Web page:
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National Clinical Guideline Centre – Acute and Chronic Conditions (UK). Venous Thromboembolism: Reducing the Risk of Venous Thromboembolism (Deep Vein Thrombosis and Pulmonary Embolism) in Patients Admitted to Hospital. London: Royal College of Physicians (UK); 2010. (NICE Clinical Guidelines, No. 92.)

Cover of Venous Thromboembolism

Venous Thromboembolism: Reducing the Risk of Venous Thromboembolism (Deep Vein Thrombosis and Pulmonary Embolism) in Patients Admitted to Hospital.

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20Spinal injury

20.1. Introduction

Spinal injury and, in particular, spinal cord injury is a significant cause of morbidity and mortality with younger age groups frequently affected. Spinal injury can occur without injury to the spinal cord and when nerve injury occurs at the level below the dorsal/lumbar junction (where the injury will be to the cauda equine and not the spinal cord). Even without injury to the spinal cord or nerve injury, patients with spinal injury may be at increased risk of VTE for reasons of prolonged immobility

Most patients with spinal injury are treated conservatively but a not insignificant proportion will require spinal stabilisation. Most patients recover to a greater degree but a not insubstantial number will have a permanent neurological deficit and require assessment, at least initially, in a Regional Spinal Injury Centre.

Non-traumatic causes of spinal cord compression are covered elsewhere, for example, in the NICE Metatastatic Spinal Cord Compression guideline 471. However, further evidence is evaluated in the Palliative care (Chapter 28) and Critical care (Chapter 29) sections of this document. The evidence for patients undergoing spinal surgery is presented in Chapter 14.

The major concern is the constantly changing balance between the initial risk of bleeding (a potential disaster within the enclosed space of the spinal column) and the subsequent increased risk of thrombotic events, particularly, with prolonged immobilisation. The small number of trials completed in this population recorded the baseline risk of DVT at between 40–50% in the absence of thromboprophylaxis. A risk assessment tool should be utilised as soon after admission as is practicable with constant clinical evaluation and re-evaluation depending on patient progress.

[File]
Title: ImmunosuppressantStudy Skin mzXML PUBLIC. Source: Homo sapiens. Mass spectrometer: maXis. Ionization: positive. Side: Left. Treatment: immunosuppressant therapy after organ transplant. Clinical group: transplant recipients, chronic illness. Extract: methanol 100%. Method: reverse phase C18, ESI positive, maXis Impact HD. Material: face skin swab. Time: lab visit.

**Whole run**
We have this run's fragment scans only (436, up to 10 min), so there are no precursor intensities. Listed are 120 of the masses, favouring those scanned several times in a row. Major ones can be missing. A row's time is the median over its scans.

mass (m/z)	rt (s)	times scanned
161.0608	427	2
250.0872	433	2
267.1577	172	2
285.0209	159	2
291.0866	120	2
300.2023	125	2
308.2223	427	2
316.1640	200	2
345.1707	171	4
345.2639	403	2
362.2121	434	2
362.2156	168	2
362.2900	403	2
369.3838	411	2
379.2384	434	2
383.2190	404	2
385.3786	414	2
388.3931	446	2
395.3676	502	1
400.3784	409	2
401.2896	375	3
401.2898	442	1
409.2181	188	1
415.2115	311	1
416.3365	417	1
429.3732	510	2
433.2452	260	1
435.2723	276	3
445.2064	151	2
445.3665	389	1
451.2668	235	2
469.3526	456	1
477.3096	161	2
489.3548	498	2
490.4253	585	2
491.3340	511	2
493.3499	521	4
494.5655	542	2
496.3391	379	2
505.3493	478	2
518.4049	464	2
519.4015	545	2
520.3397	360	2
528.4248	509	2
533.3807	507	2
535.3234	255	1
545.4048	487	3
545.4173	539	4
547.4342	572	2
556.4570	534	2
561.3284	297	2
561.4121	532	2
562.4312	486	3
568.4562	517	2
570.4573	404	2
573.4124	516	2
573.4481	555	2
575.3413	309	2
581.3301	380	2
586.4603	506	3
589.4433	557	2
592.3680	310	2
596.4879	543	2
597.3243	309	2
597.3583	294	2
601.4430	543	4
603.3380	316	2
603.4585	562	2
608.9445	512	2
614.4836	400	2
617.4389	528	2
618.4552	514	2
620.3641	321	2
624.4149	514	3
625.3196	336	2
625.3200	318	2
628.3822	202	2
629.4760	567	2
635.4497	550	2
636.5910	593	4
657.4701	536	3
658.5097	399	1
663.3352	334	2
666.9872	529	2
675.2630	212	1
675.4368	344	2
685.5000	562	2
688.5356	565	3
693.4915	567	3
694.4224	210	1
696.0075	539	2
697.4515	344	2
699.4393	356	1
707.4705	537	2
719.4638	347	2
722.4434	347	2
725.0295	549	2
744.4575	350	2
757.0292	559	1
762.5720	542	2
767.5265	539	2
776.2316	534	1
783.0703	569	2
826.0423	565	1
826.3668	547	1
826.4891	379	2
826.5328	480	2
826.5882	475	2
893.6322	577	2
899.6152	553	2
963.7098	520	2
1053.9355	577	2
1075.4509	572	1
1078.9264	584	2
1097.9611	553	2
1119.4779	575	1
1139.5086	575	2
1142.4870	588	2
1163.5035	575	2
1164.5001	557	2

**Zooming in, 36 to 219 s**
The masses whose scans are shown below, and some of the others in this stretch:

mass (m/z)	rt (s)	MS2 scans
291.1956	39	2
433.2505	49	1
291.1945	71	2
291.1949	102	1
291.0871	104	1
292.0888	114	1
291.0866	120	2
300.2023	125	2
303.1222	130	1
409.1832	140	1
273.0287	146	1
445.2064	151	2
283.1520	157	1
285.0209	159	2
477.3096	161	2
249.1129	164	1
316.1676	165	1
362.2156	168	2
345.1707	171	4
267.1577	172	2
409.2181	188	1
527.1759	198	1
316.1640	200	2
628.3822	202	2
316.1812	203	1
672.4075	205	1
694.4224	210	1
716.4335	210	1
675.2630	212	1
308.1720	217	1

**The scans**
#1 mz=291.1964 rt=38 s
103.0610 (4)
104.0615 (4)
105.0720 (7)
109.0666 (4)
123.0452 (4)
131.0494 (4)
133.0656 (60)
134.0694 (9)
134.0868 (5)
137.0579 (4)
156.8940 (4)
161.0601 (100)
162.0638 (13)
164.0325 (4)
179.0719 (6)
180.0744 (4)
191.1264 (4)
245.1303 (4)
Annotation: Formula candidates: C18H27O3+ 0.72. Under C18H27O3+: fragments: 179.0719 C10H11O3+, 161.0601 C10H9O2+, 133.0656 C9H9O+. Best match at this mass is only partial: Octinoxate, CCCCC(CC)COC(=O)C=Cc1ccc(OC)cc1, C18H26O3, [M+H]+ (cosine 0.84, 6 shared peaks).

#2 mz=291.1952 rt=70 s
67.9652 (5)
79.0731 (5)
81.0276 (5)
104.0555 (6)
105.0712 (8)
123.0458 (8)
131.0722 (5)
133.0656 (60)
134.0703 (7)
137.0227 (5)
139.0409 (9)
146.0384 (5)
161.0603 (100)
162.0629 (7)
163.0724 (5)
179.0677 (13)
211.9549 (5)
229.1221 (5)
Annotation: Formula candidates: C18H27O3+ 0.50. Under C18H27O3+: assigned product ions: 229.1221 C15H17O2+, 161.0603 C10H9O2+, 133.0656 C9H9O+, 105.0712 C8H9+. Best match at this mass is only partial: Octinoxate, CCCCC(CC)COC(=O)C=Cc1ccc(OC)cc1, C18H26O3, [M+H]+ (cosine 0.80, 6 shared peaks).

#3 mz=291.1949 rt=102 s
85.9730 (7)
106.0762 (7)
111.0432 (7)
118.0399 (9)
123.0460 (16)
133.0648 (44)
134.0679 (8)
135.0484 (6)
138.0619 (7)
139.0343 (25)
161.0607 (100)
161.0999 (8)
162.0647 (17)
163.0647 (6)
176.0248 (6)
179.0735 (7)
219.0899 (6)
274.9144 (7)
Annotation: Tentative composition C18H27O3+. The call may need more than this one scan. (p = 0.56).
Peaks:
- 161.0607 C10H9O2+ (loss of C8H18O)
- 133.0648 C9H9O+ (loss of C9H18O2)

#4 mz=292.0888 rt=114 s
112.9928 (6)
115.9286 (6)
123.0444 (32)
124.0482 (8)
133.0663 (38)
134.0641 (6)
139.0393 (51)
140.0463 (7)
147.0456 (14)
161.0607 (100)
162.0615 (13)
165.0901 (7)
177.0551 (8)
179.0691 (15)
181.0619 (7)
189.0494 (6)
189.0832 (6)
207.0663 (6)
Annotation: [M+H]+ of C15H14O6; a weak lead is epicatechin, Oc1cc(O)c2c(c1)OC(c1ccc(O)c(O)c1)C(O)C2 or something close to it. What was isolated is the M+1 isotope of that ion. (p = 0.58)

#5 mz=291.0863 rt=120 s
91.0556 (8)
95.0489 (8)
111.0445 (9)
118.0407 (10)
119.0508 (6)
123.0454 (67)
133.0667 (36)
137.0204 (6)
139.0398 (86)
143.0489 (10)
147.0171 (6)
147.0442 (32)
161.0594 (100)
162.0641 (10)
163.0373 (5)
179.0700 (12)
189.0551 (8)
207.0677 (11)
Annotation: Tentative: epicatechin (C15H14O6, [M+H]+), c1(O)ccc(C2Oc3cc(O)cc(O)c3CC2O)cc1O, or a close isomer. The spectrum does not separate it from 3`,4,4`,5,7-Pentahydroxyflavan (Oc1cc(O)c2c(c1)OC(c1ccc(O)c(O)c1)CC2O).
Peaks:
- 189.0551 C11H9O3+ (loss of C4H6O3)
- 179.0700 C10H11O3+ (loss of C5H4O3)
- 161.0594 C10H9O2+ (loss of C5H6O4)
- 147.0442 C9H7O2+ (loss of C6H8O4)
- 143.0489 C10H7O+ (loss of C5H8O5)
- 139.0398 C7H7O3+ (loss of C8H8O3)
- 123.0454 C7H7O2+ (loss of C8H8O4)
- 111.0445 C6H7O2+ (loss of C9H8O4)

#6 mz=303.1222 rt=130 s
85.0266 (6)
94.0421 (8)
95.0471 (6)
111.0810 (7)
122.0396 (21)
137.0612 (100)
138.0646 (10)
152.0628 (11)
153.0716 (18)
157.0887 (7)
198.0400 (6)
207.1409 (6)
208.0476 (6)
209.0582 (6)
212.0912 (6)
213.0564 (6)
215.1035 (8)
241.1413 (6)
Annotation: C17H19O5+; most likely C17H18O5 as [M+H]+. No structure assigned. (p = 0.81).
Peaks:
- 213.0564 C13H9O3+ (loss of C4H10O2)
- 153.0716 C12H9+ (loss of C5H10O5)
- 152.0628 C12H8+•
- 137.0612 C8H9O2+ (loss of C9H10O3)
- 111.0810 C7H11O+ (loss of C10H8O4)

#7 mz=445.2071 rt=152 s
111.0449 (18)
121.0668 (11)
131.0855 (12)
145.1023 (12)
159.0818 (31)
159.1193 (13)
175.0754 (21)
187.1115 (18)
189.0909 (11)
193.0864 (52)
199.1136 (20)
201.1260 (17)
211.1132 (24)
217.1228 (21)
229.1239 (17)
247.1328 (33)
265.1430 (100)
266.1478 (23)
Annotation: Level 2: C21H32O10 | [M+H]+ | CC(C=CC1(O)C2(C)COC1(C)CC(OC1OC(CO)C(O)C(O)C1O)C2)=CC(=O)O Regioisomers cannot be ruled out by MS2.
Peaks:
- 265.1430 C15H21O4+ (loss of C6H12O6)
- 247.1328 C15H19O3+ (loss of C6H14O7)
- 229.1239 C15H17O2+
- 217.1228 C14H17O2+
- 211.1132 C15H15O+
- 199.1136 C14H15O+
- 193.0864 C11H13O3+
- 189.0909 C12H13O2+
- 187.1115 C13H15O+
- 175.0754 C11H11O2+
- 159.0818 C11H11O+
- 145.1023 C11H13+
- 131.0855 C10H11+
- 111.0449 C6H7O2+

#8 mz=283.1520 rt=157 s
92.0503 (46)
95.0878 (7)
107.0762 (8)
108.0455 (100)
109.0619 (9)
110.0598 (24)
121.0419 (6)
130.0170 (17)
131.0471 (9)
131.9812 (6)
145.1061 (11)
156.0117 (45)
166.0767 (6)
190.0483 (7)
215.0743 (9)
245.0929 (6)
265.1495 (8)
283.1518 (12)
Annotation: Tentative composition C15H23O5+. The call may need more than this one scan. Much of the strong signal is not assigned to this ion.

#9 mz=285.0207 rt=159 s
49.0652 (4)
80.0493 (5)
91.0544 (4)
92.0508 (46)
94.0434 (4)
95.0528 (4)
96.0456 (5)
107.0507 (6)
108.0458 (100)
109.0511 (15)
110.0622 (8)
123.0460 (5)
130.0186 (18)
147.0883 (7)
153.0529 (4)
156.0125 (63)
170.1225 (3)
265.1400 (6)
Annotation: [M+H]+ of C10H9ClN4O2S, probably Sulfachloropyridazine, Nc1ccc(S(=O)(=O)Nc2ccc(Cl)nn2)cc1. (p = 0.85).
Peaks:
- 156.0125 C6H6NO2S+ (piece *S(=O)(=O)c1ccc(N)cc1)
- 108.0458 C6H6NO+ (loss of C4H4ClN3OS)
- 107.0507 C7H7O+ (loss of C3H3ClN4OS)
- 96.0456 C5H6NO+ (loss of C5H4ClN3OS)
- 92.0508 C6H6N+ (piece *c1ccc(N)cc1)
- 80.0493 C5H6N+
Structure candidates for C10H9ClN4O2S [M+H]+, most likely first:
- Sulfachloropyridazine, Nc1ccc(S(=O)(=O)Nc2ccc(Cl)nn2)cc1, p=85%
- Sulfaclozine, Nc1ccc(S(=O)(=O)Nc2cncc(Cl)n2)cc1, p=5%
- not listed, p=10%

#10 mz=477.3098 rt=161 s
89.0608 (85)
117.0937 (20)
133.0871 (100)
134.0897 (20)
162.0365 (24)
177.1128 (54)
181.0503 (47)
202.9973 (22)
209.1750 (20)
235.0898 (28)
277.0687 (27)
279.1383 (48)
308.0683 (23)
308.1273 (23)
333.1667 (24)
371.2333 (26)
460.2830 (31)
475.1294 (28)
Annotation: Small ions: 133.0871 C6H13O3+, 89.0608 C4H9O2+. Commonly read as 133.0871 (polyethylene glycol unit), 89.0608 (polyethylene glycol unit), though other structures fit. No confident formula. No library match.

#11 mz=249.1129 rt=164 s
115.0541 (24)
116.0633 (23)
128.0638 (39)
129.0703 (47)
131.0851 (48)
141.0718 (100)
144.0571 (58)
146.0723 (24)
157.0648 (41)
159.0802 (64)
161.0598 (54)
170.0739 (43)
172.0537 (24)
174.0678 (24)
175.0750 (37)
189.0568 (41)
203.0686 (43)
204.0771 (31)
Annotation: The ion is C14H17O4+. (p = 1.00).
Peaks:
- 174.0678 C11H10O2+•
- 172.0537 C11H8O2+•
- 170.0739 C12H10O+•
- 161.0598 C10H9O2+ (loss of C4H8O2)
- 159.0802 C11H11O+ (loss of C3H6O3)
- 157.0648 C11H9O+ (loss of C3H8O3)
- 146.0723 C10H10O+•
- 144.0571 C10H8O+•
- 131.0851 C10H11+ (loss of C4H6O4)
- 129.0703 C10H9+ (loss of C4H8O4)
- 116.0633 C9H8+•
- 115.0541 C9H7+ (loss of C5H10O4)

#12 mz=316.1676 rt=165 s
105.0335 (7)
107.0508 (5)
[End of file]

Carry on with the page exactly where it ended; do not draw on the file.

20.2. Evidence of methods of prophylaxis

20.2.1. Summary of comparisons identified for any outcome

Four randomised controlled trials which reported at least one of the three main outcomes were identified 233,234,442,616.

All included RCTs were either individually critically appraised to be of a high quality (level 1+ or level 1++) or came from systematic reviews of RCTs which had been critically appraised to be of a high quality (level 1+ or level 1++).

Figure 20-41. Number of studies which compared various types of prophylaxis methods.

Figure 20-41Number of studies which compared various types of prophylaxis methods

Numbers in boxes indicate the number of RCTs for each comparison. Boxes shaded grey indicates areas where no studies were identified.

GCS – anti-embolism/graduated compression stockings; IPCD/FID – intermittent pneumatic compression devices or foot impulse devices; LMWH – low molecular weight heparin; UFH – unfractionated heparin; Asp (HD) – high dose aspirin (>300mg), Asp (LD) - low dose aspirin (≤ 300mg); mech – mechanical prophylaxis (i.e. anti-embolism/graduated compression stockings, intermittent pneumatic compression devices or foot impulse devices); pharm – pharmacological prophylaxis

20.2.3. Additional information

20.2.3.2. Additional studies

The DVT and pulmonary embolism outcomes of a study which compared the safety and efficacy of a combination of UFH plus IPCD against LMWH had been excluded from the main analysis of DVT and PE because only 107/456 (23.5%) of patients were able to be evaluated for these outcomes 616. Major bleeding events were reported on an intention to treat basis and are presented in Table 20-101.